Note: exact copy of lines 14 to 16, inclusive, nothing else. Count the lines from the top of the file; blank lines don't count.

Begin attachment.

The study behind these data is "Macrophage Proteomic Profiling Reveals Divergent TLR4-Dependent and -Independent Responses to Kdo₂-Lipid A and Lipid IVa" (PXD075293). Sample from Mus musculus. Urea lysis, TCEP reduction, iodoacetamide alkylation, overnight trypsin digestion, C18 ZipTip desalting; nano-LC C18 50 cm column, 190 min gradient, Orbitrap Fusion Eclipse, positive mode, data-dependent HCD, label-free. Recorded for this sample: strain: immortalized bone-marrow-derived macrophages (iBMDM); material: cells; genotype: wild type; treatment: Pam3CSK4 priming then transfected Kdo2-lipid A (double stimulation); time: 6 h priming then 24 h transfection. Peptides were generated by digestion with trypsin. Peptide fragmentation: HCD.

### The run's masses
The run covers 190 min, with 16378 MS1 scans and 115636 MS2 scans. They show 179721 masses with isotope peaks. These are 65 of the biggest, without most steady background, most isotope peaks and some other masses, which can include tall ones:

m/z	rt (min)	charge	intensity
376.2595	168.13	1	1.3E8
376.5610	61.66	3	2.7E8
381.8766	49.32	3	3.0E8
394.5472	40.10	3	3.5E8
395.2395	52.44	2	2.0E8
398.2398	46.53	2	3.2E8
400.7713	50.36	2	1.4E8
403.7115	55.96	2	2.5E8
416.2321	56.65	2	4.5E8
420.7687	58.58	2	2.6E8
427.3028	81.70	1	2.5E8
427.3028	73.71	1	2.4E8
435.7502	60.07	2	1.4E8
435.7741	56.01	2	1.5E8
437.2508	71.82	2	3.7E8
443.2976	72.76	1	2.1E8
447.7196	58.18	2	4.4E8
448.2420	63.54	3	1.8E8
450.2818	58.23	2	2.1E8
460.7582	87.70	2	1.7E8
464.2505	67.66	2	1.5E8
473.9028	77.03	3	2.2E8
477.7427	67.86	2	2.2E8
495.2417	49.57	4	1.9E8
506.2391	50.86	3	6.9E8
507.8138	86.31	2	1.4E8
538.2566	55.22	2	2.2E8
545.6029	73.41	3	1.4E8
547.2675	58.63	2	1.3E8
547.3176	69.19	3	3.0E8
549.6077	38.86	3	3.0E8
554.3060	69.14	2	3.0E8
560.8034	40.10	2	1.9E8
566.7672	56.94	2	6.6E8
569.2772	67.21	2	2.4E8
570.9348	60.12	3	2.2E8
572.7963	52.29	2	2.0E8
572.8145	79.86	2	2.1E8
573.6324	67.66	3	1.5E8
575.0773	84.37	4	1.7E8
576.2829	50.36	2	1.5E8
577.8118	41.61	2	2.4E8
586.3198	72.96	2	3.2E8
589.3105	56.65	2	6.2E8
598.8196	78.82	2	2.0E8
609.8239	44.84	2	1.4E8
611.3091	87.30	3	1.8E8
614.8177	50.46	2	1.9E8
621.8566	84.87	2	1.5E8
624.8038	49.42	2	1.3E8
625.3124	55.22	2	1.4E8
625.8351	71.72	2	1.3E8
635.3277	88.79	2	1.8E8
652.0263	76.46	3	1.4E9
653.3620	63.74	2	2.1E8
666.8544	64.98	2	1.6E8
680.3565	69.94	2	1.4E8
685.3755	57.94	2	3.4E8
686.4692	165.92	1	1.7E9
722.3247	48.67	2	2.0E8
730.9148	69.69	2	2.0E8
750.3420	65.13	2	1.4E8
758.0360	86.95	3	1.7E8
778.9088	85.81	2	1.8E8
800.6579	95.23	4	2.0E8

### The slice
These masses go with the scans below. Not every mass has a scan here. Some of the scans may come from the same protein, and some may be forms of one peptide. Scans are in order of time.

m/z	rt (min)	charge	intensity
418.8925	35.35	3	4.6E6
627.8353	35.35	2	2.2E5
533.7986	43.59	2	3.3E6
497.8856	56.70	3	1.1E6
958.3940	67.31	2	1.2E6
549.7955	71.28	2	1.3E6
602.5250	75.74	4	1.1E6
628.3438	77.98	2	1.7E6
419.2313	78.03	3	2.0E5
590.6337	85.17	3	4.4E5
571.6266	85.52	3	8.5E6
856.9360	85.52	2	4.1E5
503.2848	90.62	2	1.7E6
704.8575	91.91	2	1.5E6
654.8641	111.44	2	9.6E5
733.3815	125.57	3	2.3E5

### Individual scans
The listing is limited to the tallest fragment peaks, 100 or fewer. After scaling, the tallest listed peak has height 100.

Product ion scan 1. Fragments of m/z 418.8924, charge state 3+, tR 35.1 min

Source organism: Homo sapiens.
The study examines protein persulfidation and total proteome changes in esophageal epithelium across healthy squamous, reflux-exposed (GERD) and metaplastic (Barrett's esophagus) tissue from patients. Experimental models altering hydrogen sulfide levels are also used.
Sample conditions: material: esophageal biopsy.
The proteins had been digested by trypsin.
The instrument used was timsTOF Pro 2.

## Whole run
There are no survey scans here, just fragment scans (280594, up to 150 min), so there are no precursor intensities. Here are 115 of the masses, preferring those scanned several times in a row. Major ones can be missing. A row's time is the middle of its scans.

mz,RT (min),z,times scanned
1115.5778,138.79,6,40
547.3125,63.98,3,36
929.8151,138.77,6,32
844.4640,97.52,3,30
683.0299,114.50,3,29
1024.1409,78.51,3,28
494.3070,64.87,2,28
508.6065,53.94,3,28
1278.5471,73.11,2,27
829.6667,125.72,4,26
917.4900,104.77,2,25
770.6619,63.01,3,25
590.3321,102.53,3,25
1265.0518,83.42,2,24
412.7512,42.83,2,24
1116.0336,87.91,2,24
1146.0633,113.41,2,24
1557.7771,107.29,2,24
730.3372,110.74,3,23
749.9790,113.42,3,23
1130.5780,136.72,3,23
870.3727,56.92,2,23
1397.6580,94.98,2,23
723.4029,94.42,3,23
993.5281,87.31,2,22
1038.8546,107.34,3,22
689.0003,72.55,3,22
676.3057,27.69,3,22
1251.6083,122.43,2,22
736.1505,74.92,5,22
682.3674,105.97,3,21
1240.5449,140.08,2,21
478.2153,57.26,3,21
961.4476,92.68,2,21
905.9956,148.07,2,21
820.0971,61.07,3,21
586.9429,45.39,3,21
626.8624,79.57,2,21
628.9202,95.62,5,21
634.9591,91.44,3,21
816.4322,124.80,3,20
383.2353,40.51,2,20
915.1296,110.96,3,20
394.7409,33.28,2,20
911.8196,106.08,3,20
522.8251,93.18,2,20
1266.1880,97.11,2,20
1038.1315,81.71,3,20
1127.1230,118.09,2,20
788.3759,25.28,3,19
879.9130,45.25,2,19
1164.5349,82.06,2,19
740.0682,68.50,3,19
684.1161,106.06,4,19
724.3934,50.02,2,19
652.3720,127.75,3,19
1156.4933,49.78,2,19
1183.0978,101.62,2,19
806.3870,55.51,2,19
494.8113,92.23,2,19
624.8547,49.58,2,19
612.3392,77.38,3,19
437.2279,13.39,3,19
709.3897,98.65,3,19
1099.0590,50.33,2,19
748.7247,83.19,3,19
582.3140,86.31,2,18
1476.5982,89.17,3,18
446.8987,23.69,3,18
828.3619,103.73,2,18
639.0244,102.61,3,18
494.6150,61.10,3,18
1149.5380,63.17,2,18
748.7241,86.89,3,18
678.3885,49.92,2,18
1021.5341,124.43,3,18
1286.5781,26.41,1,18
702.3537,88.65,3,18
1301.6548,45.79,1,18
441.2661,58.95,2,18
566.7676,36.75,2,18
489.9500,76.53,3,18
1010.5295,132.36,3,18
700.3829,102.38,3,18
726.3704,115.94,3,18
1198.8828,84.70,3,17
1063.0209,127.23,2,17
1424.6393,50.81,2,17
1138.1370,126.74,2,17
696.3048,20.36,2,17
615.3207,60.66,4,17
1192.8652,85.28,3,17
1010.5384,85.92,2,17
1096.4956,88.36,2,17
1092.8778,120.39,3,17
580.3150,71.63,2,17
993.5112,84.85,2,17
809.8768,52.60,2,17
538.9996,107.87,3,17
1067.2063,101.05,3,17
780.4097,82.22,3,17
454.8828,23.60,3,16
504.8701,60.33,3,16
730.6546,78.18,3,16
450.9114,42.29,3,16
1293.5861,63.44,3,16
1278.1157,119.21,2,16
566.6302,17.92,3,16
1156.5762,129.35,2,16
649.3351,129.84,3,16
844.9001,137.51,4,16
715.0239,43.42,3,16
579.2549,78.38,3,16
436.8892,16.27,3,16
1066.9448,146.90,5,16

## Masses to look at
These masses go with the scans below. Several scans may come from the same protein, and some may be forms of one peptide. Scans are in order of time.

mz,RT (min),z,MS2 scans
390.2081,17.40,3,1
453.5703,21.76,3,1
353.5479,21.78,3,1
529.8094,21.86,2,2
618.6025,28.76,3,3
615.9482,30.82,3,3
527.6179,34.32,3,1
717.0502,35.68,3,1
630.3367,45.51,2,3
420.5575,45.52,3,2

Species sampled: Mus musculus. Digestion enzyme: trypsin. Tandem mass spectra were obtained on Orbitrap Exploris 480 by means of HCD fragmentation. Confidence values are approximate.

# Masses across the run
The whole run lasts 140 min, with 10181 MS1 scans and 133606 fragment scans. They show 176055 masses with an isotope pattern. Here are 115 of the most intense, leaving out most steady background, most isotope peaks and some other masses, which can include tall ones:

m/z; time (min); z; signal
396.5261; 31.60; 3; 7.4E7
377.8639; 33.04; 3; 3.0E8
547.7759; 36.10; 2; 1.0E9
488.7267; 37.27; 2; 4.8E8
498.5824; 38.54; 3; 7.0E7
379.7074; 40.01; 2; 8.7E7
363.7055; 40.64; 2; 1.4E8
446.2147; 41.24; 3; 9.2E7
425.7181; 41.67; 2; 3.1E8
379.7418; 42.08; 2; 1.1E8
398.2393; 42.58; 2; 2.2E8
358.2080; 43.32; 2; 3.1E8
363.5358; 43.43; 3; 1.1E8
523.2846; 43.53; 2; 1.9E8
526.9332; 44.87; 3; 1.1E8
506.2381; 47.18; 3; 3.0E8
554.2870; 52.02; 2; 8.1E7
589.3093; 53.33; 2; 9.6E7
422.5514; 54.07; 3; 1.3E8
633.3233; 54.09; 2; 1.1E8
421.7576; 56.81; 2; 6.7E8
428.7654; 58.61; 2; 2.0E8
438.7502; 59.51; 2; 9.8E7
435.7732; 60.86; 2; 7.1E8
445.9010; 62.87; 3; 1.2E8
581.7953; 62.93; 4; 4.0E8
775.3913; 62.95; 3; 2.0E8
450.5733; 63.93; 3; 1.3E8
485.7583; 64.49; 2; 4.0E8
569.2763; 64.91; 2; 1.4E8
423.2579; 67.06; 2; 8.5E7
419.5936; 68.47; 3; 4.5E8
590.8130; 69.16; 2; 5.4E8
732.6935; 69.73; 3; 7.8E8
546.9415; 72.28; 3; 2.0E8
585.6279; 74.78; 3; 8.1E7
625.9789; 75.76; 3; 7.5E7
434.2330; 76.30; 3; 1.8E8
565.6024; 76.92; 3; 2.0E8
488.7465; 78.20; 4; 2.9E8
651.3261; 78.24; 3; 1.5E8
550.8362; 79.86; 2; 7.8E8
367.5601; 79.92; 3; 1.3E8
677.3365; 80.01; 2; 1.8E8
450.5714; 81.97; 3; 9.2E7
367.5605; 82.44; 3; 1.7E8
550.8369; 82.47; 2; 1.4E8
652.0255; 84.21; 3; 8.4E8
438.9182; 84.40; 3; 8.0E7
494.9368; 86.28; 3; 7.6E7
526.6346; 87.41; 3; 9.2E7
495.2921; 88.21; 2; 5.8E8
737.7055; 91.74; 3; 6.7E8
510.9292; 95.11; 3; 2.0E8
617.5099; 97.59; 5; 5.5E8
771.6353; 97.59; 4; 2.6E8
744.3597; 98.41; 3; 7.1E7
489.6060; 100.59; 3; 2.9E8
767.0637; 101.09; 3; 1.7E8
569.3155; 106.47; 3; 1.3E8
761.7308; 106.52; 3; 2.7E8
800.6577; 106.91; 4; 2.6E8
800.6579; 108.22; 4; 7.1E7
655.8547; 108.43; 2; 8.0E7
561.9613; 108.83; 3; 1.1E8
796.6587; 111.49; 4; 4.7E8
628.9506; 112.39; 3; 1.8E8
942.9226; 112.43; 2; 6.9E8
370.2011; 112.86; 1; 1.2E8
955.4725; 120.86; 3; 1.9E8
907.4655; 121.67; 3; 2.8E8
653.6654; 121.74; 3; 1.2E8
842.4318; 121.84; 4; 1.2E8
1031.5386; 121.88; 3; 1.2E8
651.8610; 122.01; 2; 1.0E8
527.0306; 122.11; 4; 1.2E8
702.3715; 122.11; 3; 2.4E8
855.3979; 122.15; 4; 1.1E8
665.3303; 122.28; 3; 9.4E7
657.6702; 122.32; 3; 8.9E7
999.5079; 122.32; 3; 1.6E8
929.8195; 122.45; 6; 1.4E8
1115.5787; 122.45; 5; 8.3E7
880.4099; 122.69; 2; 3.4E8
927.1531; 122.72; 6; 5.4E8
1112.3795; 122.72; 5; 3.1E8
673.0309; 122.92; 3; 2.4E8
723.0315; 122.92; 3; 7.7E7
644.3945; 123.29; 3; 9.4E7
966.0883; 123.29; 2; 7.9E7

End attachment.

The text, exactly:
420.7687	58.58	2	2.6E8
427.3028	81.70	1	2.5E8
427.3028	73.71	1	2.4E8